Tu Le, the Vietnamese Australian candidate from western Sydney who wants to represent Labor for the safe seat of Fowler, says installing the NSW senator Kristina Keneally into the seat is a “missed opportunity” to properly represent the culturally diverse electorate.
Le, who is being backed by the outgoing Labor MP Chris Hayes, also said that while she believed there was broad respect for the former NSW premier, the move to parachute her into the seat would be badly received by some.
“Definitely I think there will be people that will be disappointed and feel somewhat betrayed, particularly for those that are more engaged in politics,” Le told Guardian Australia.
“But I think, too, some people might not care too much because you know it’s nothing new to have an outsider represent the community, so you’ll get both sides.”
Keneally, Labor’s deputy Senate leader, has resolved to run for the lower house seat of Fowler to avert a preselection skirmish with her rightwing colleague Deborah O’Neill in a move that is being backed by party powerbrokers.
In a statement to Guardian Australia, Keneally said she had been approached by ALP branch members “urging me to consider nomination for the seat of Fowler”.
“I am humbled by this encouragement. I’ll have more to say about this in the coming days.”
Le said that while Keneally was well known having attended many events in the community while premier, “she has no connection at all to the community”.
“I have no doubt that she would make a great contribution … and I think it’s something that our community are quite used to anyway, what saddens me is that we always seem to be taken for granted,” she said.
“People seem to just roll their eyes at that, and say, that’s just how it works here, but at the end of the day I really think it’s the community that are disadvantaged by that.
“Our system claims to be representative, so you would think that logically that should be the case, and our communities should be reflected in parliament.
“It’s important for the future of the party as well, so I think that putting me aside, it would have been a great opportunity for the party … and so I think it’s a missed opportunity, without any disrespect to Senator Keneally.”
‘Our parliament should reflect our constituencies’
Hayes, who has made clear his preference for Le to succeed him in the seat, also criticised the move by Sussex Street, saying the Vietnamese diaspora made up about 23% of the electorate, and Le would have been a better choice.
Le, a lawyer who works representing migrant workers in NSW, is the daughter of Vietnamese refugees and a youth leader at the Vietnamese Buddhist Youth Association.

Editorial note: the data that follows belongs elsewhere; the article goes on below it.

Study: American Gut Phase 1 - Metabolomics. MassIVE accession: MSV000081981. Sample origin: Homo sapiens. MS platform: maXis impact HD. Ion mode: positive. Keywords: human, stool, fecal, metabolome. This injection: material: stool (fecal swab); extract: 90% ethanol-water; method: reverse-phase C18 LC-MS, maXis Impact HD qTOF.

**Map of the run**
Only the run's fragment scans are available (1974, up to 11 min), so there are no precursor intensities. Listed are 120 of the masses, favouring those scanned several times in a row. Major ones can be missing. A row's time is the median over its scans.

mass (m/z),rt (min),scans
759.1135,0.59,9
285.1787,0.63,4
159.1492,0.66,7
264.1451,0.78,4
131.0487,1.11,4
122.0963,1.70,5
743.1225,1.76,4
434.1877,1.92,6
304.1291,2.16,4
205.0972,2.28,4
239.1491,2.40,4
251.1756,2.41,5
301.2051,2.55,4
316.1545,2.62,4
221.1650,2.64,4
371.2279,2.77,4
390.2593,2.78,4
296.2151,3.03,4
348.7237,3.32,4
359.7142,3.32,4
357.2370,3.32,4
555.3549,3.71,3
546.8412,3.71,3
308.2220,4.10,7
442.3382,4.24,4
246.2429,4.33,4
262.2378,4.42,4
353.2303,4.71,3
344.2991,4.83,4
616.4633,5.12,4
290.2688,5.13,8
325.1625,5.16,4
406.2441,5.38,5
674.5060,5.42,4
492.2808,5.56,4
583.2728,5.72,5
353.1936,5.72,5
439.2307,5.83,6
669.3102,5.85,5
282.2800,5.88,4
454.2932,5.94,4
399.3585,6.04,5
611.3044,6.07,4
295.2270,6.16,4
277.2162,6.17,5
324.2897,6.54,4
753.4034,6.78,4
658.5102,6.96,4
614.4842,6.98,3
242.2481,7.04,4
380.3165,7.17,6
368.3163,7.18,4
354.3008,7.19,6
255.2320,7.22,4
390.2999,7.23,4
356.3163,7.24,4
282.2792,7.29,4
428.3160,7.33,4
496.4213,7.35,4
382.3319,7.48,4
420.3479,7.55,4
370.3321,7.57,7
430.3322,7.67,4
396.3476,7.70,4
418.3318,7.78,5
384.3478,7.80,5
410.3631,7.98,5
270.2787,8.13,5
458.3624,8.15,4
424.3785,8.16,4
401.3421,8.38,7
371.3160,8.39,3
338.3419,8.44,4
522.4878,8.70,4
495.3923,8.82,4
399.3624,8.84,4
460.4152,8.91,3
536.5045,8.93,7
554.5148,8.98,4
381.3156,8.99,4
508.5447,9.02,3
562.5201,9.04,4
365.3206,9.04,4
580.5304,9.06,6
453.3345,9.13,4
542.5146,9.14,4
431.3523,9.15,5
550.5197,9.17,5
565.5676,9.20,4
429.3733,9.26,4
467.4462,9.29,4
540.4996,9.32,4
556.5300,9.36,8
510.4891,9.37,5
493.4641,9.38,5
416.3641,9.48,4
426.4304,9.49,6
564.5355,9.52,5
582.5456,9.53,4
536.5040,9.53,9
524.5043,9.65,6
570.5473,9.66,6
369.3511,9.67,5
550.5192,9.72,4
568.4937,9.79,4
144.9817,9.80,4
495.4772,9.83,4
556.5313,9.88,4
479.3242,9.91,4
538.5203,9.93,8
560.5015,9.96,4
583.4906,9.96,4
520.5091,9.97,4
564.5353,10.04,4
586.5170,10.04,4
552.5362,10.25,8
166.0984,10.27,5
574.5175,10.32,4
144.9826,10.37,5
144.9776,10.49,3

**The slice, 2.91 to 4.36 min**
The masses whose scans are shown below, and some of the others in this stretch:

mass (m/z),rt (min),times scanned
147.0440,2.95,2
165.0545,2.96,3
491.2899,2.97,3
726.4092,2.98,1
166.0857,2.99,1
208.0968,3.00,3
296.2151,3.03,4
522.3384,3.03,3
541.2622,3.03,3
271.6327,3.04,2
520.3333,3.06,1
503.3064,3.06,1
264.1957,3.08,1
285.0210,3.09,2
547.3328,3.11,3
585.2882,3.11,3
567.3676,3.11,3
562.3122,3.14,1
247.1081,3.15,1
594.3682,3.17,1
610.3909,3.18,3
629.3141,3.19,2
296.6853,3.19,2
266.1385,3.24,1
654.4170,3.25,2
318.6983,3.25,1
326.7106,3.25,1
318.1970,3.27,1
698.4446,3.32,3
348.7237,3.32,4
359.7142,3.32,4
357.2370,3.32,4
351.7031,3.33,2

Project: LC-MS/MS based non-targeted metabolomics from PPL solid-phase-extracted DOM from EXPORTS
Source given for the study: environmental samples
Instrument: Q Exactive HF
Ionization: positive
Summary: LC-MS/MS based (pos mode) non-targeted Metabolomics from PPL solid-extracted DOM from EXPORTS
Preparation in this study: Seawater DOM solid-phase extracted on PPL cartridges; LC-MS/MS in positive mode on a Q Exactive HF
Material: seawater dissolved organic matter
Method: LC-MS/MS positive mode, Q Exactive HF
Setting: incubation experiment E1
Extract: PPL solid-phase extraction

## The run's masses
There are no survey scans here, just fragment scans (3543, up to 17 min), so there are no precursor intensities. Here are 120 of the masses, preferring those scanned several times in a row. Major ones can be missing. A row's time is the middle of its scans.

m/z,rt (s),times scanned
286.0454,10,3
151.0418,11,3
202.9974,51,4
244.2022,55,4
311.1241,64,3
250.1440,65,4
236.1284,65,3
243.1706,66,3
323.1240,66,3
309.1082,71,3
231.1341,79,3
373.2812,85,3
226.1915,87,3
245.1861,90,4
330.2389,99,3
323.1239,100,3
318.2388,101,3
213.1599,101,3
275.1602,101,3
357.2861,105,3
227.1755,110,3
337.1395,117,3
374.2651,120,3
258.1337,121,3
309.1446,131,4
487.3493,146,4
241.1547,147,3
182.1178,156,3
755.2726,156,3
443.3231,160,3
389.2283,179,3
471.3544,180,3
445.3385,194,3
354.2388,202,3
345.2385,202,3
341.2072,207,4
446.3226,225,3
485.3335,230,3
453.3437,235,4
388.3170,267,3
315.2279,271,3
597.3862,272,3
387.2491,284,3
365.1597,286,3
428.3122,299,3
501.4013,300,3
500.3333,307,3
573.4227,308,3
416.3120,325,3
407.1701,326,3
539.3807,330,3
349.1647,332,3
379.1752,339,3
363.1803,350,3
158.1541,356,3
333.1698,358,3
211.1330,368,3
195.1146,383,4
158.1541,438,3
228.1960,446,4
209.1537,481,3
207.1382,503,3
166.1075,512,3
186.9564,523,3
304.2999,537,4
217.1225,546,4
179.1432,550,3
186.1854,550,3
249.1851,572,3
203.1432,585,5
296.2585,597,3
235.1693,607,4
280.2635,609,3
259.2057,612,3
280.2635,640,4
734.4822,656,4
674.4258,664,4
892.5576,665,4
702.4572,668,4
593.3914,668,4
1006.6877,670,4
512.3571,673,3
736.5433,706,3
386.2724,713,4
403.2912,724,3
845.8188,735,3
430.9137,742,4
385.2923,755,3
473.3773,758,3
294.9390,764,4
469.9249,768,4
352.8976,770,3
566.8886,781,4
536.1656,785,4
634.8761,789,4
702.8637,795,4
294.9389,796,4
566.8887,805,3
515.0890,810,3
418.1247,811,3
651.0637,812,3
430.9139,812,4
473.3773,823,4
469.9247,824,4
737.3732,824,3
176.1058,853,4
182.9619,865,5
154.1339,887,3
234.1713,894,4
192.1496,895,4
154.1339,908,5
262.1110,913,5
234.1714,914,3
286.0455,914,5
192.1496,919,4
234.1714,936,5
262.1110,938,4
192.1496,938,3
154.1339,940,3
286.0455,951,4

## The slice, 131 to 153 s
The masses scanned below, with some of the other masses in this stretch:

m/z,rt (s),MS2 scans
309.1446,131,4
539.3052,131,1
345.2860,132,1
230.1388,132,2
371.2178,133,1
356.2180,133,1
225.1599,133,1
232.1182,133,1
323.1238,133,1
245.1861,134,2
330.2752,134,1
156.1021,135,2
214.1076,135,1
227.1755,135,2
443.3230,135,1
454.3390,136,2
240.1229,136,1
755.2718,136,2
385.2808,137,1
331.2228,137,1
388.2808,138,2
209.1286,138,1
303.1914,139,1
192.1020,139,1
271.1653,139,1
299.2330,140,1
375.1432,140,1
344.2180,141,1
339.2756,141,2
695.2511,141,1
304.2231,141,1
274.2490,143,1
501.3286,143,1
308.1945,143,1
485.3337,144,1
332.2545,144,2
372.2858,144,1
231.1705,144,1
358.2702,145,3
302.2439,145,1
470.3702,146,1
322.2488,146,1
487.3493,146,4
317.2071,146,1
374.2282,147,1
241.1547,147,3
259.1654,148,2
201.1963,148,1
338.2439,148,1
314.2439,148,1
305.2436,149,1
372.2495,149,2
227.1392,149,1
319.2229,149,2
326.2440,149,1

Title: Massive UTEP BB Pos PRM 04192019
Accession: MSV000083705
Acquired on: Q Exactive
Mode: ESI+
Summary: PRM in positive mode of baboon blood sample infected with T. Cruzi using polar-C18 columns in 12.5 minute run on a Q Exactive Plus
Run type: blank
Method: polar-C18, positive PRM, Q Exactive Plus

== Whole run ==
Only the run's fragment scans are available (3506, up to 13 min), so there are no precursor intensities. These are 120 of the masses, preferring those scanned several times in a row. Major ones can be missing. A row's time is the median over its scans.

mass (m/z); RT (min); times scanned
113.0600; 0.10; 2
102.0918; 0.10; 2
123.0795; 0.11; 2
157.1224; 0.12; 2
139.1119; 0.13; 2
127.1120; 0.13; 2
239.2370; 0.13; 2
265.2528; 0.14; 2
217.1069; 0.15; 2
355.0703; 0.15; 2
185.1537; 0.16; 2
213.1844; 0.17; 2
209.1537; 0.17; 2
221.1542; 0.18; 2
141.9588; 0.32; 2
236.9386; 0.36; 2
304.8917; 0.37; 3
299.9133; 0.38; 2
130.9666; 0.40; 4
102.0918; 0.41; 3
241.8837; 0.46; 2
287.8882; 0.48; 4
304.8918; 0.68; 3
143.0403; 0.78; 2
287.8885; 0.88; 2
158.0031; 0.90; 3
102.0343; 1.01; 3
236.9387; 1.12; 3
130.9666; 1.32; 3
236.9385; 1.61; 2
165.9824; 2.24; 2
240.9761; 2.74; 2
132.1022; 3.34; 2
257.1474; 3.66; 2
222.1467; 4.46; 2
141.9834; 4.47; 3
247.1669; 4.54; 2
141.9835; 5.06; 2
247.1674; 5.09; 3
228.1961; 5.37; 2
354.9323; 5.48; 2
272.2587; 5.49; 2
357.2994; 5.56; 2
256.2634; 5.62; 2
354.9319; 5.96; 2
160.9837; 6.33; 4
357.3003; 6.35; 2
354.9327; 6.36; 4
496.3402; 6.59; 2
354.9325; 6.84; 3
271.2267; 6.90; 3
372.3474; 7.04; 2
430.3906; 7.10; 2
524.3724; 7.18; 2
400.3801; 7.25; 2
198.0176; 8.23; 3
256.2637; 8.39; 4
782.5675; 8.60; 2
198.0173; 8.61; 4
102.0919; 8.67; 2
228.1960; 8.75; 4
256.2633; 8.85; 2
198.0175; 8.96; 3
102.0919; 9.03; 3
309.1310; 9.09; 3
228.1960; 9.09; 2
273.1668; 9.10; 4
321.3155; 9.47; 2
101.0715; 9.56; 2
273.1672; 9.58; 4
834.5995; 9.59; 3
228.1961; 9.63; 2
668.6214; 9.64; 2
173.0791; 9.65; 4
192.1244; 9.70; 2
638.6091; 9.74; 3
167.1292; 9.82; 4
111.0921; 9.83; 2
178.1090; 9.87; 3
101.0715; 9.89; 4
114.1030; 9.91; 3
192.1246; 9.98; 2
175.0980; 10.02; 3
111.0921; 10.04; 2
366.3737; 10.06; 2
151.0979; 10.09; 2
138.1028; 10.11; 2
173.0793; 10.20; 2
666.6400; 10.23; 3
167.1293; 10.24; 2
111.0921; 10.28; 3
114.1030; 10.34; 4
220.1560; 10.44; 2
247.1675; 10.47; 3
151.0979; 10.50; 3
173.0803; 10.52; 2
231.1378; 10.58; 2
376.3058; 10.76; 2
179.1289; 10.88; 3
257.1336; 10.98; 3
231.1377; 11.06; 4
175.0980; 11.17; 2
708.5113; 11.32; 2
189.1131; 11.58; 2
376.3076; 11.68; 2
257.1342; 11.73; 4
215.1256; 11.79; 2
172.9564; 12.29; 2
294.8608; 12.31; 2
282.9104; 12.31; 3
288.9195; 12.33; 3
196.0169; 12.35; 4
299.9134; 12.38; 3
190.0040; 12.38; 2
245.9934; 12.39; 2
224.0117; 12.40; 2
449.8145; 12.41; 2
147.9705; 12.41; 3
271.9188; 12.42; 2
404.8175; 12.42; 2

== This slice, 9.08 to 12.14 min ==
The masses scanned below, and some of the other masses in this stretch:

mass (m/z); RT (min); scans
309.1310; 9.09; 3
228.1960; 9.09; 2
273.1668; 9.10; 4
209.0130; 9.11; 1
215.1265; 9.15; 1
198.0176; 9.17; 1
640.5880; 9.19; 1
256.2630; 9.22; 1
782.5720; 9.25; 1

“It had been my ambition to be succeeded by a local identity and probably somebody who reflected the aims and aspirations of the area, and indeed, demonstrated the actual face of the community,” Hayes told Guardian Australia.
“Tu would not fit the bill of being a career politician. She is a committed member of the community, a leader in the Buddhist community and if we’re going to assert that we are the party of multiculturalism, perhaps it should be reflected on the faces who walk into our caucus room.
“I actually believe that the makeup of our parliament should reflect our constituencies. I’ve got the highest proportion of Vietnamese of any electorate, and yet we don’t have a single Vietnamese person in the parliament.”
Hayes also said he had not been consulted about the plan to parachute Keneally into the seat, and only learned of it after being contacted by journalists.
“I’m being told by others that his has been on the agenda for some time, well if that is the case, no one spoke to me about it.”
He said while it may have resolved the Senate ticket for the party, it had come at the expense of the local community.
“They probably think this is the way out of it, and maybe it is, but I just would have hoped they put the interest of the community first,” he said.
He said he had made his views known to the party, and had been “disappointed” by the process.
“Realistically, we’re facing election some time probably early in the new year. Something like this is probably not the best look for a party that’s trying to actually maximise its vote.”
Keneally’s shift to the lower house comes after she and right faction colleague O’Neill became locked in an internal battle over who would secure the top position for the party’s Senate ticket.
O’Neill had secured strong backing from unions and wanted the number one spot, despite Keneally being the party’s deputy leader in the Senate and in the shadow cabinet.